Life’s not that way, at least the life that my voice wants to paint. The common theme in all my stories (thriller, psychic fantasy, contemporary romance, and romantic suspense) is going back to deal with the past, so you can conquer the future only you can bring into beaing. And only then if you can fearlessly face your world now, regardless of what’s come before.

    My instinctive voice understands, I think, that that’s not always a happy journey, regardless of how I personally attempt to face each moment of my own life with uncondtional acceptance and a desire to find the light and positive energy that connects us all. That’s a personal choice, you see, that’s grown from the successes and failures that have allowed me to evolve beyond who I once was, into someone I’d much rather be. It’s not a journey everyone’s willing to take. There was a time when I resisted with everything inside me. And there’s a price to be paid for holding back all that potential, for fear of letting go of the things that will never set us free, if we don’t first believe we can be more.

    So, I live for light and write with a much darker voice.

    Interesting paradox, no? Uniquely me. And that’s the only thing we as writers have to give our agents and editors and readers that another author can’t. Our “voices” is whatever it is that is most uniquely us, that no one else could possibly create the same way.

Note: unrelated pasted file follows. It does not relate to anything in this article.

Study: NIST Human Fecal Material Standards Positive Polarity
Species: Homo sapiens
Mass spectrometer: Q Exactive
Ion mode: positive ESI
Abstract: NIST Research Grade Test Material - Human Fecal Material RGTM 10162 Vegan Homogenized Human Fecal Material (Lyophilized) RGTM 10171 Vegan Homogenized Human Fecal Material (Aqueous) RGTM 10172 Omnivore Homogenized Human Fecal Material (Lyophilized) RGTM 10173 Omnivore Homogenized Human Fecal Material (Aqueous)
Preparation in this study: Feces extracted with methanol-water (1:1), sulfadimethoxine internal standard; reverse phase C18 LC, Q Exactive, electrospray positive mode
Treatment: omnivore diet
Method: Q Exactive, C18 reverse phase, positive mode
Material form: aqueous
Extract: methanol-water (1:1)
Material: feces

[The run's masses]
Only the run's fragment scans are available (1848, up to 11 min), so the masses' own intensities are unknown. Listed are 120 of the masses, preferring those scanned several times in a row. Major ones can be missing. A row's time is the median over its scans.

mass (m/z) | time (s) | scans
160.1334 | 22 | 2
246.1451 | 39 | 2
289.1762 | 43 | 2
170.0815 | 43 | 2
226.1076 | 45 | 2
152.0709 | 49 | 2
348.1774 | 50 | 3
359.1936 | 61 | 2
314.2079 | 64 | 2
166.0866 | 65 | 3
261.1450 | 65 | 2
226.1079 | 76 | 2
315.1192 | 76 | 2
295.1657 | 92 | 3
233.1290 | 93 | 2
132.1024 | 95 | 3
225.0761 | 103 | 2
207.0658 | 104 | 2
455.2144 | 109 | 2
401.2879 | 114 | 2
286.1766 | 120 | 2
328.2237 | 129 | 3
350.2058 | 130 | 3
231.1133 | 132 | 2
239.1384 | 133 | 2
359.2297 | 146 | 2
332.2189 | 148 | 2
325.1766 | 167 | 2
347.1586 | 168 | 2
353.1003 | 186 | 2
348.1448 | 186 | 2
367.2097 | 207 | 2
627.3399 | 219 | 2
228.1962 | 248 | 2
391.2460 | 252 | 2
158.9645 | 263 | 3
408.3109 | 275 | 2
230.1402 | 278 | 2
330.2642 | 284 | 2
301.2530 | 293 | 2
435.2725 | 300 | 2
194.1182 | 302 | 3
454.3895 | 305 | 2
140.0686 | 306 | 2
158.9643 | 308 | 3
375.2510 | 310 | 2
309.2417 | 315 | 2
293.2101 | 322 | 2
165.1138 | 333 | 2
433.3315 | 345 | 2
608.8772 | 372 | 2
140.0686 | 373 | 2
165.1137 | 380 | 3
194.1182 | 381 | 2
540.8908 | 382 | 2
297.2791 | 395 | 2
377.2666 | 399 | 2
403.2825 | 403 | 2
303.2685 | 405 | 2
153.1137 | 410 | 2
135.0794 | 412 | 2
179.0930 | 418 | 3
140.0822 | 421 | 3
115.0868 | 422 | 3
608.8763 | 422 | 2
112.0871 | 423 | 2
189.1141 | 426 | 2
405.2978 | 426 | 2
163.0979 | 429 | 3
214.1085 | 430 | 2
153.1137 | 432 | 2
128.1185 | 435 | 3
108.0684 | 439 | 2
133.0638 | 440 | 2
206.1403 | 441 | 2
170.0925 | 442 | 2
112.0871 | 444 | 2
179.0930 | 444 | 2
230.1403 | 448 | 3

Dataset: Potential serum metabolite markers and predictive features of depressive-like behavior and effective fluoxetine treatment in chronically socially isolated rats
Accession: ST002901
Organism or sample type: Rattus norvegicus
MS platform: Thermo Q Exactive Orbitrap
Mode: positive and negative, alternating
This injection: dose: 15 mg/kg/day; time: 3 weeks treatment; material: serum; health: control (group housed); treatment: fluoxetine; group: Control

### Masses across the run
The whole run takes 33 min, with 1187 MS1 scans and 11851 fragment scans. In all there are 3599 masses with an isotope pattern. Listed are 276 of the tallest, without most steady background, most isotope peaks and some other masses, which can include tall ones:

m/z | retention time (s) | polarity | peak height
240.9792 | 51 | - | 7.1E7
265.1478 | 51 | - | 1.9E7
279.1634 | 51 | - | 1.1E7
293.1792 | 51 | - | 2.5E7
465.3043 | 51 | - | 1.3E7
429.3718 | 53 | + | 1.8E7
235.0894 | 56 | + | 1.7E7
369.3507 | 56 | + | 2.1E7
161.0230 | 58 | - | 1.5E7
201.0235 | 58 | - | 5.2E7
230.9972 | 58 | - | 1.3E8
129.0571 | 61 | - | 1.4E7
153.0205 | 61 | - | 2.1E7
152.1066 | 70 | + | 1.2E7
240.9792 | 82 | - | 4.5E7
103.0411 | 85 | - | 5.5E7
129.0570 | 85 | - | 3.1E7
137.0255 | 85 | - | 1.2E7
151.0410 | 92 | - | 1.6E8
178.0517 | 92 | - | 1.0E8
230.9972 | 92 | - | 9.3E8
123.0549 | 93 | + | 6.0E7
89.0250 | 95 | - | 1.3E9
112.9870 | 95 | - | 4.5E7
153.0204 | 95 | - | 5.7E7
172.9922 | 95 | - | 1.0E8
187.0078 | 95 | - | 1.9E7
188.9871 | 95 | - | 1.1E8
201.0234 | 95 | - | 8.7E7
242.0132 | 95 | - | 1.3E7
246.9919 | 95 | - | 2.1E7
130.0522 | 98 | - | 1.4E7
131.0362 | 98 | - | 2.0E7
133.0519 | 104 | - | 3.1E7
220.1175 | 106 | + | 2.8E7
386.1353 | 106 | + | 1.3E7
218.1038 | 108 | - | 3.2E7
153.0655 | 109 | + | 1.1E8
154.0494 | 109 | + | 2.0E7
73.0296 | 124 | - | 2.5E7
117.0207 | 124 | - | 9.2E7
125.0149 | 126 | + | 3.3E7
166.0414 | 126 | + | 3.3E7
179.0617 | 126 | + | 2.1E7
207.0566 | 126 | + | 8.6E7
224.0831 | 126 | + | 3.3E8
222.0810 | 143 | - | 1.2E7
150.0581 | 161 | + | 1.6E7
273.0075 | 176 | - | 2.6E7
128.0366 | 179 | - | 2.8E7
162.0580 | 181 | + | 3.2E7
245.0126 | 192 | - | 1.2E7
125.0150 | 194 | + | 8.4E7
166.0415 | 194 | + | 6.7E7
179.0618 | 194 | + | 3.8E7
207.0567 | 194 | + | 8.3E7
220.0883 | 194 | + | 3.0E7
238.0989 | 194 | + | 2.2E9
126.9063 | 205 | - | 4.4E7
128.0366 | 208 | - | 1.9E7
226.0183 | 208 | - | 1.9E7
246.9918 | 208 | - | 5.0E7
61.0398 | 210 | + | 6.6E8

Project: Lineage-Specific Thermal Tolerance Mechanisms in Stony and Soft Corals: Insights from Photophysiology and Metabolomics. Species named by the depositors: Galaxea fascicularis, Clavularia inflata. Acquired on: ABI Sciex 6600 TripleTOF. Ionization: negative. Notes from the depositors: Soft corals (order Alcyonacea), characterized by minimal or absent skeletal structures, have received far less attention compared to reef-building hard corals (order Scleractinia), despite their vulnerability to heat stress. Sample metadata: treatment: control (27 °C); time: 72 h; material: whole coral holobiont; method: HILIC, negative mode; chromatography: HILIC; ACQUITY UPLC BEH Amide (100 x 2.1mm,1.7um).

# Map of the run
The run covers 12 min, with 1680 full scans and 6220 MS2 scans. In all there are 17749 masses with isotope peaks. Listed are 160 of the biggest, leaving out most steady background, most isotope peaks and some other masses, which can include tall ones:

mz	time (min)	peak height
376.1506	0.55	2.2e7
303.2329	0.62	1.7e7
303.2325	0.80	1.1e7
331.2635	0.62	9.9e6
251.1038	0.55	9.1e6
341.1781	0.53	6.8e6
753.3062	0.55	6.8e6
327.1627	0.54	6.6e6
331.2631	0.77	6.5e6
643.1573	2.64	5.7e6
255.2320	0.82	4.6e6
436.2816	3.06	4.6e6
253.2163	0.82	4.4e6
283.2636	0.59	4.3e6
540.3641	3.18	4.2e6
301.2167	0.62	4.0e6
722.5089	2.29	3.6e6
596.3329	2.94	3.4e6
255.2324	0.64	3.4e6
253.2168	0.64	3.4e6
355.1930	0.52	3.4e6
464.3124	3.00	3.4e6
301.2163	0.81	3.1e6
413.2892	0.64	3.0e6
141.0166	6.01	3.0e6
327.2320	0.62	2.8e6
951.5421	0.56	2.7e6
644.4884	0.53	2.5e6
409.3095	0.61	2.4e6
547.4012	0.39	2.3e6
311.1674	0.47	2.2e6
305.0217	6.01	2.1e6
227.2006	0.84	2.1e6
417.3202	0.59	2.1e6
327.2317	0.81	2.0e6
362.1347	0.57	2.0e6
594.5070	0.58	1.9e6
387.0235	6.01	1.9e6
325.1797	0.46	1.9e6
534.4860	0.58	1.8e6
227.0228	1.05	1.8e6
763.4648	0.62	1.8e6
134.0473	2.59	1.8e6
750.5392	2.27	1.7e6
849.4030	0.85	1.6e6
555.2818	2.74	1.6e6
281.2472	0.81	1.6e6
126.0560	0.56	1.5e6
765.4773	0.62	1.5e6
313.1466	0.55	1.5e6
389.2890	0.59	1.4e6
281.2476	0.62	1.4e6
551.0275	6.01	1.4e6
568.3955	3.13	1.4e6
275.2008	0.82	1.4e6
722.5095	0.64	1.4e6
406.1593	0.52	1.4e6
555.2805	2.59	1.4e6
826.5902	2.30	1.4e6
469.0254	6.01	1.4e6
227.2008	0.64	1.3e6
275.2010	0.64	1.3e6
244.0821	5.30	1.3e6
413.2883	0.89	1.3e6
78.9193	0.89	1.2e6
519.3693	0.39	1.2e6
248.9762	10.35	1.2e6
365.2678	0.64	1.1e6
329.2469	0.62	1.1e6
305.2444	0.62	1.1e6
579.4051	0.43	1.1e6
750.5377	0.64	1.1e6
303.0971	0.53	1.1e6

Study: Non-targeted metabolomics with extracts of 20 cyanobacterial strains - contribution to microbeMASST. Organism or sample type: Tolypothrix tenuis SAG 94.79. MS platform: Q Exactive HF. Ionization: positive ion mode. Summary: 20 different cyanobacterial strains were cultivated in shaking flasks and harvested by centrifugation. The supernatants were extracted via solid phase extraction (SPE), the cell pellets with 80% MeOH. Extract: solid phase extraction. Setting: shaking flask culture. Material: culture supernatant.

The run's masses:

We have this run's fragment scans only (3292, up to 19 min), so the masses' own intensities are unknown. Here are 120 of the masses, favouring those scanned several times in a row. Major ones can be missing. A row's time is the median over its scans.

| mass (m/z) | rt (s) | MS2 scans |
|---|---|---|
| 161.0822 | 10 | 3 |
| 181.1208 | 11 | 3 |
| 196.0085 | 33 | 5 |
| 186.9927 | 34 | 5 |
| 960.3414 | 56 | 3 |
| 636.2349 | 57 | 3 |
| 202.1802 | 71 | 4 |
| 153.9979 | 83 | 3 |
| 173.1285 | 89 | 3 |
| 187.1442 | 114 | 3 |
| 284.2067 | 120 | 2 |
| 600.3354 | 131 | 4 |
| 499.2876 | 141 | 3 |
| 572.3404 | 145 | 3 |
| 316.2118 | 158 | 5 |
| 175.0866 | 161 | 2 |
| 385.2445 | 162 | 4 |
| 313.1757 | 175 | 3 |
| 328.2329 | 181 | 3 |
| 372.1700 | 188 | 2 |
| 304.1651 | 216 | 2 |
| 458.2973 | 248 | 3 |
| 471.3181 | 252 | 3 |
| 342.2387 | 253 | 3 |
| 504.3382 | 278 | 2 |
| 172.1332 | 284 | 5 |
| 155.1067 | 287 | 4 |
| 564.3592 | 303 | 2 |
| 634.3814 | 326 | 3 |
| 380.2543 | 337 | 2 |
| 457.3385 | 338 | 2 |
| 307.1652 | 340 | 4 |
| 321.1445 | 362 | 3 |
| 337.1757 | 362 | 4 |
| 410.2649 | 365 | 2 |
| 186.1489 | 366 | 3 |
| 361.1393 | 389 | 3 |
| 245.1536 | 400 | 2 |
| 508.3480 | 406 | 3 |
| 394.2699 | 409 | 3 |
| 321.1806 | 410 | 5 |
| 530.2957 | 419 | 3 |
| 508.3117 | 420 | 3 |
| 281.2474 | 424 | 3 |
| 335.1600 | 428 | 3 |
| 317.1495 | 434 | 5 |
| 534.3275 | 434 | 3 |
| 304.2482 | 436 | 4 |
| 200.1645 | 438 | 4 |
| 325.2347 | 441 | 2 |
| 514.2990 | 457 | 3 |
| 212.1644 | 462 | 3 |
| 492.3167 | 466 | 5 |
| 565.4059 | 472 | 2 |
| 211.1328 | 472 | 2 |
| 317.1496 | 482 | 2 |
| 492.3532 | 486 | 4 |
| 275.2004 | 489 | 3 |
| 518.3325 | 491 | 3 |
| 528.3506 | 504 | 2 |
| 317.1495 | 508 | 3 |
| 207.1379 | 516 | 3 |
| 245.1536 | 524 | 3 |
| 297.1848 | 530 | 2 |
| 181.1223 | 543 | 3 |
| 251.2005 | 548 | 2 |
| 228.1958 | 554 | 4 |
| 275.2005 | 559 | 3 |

3. Wow, what a hard question to answer. I’m not even sure how to go about doing such a thing. It’s not something I can say I’ve actively cultivated, and I’m not sure most authors do either. For me, it’s just the way in which I “tell” the story, through the minds of my characters. One could take the same basic character, with the same background, traits, and storyline, and every writer out there would present a different story, told with their own blend of experiences, views of the world, use/understanding of language, and so on.

    So, my voice is just me, as it were, filtered through the characters I’ve created. This filter can obviously change, depending on the kind of story/character I want to write, but the flavor is going to be the same across all stories I write. The cadence, tone, language, etc. is a unique combination, which will change over time, because I change over time. I also realize I’m rambling here because I’m not quite sure how to put this clearly into words. Voice is a difficult concept to get a hold of, and oddly enough, is the biggest factor for me in liking or not liking a story.

  4. Interesting comments!

    I think a big part of a new author’s finding their voice is realizing it’s okay to let your personality come through in your work. When I first began writing, like a lot of other new authors, I worked very hard to sound “writerly.” It wasn’t until I started writing as myself, that my prose really took off.

  5. My voice is very much my character’s voice. I like to get right inside a character’s head and see the world from their point of view – it’s not always pretty and can get quite emotional. I tend to use a lot of internal monologue so the reader is living each moment as it happens.

    When I first started writing, I was very much like Karen described – writing the way I thought I was supposed to write. It wasn’t until I’d had a few short stories published that I had the confidence to experiment and see what worked and what didn’t. I think I’ve done OK. 🙂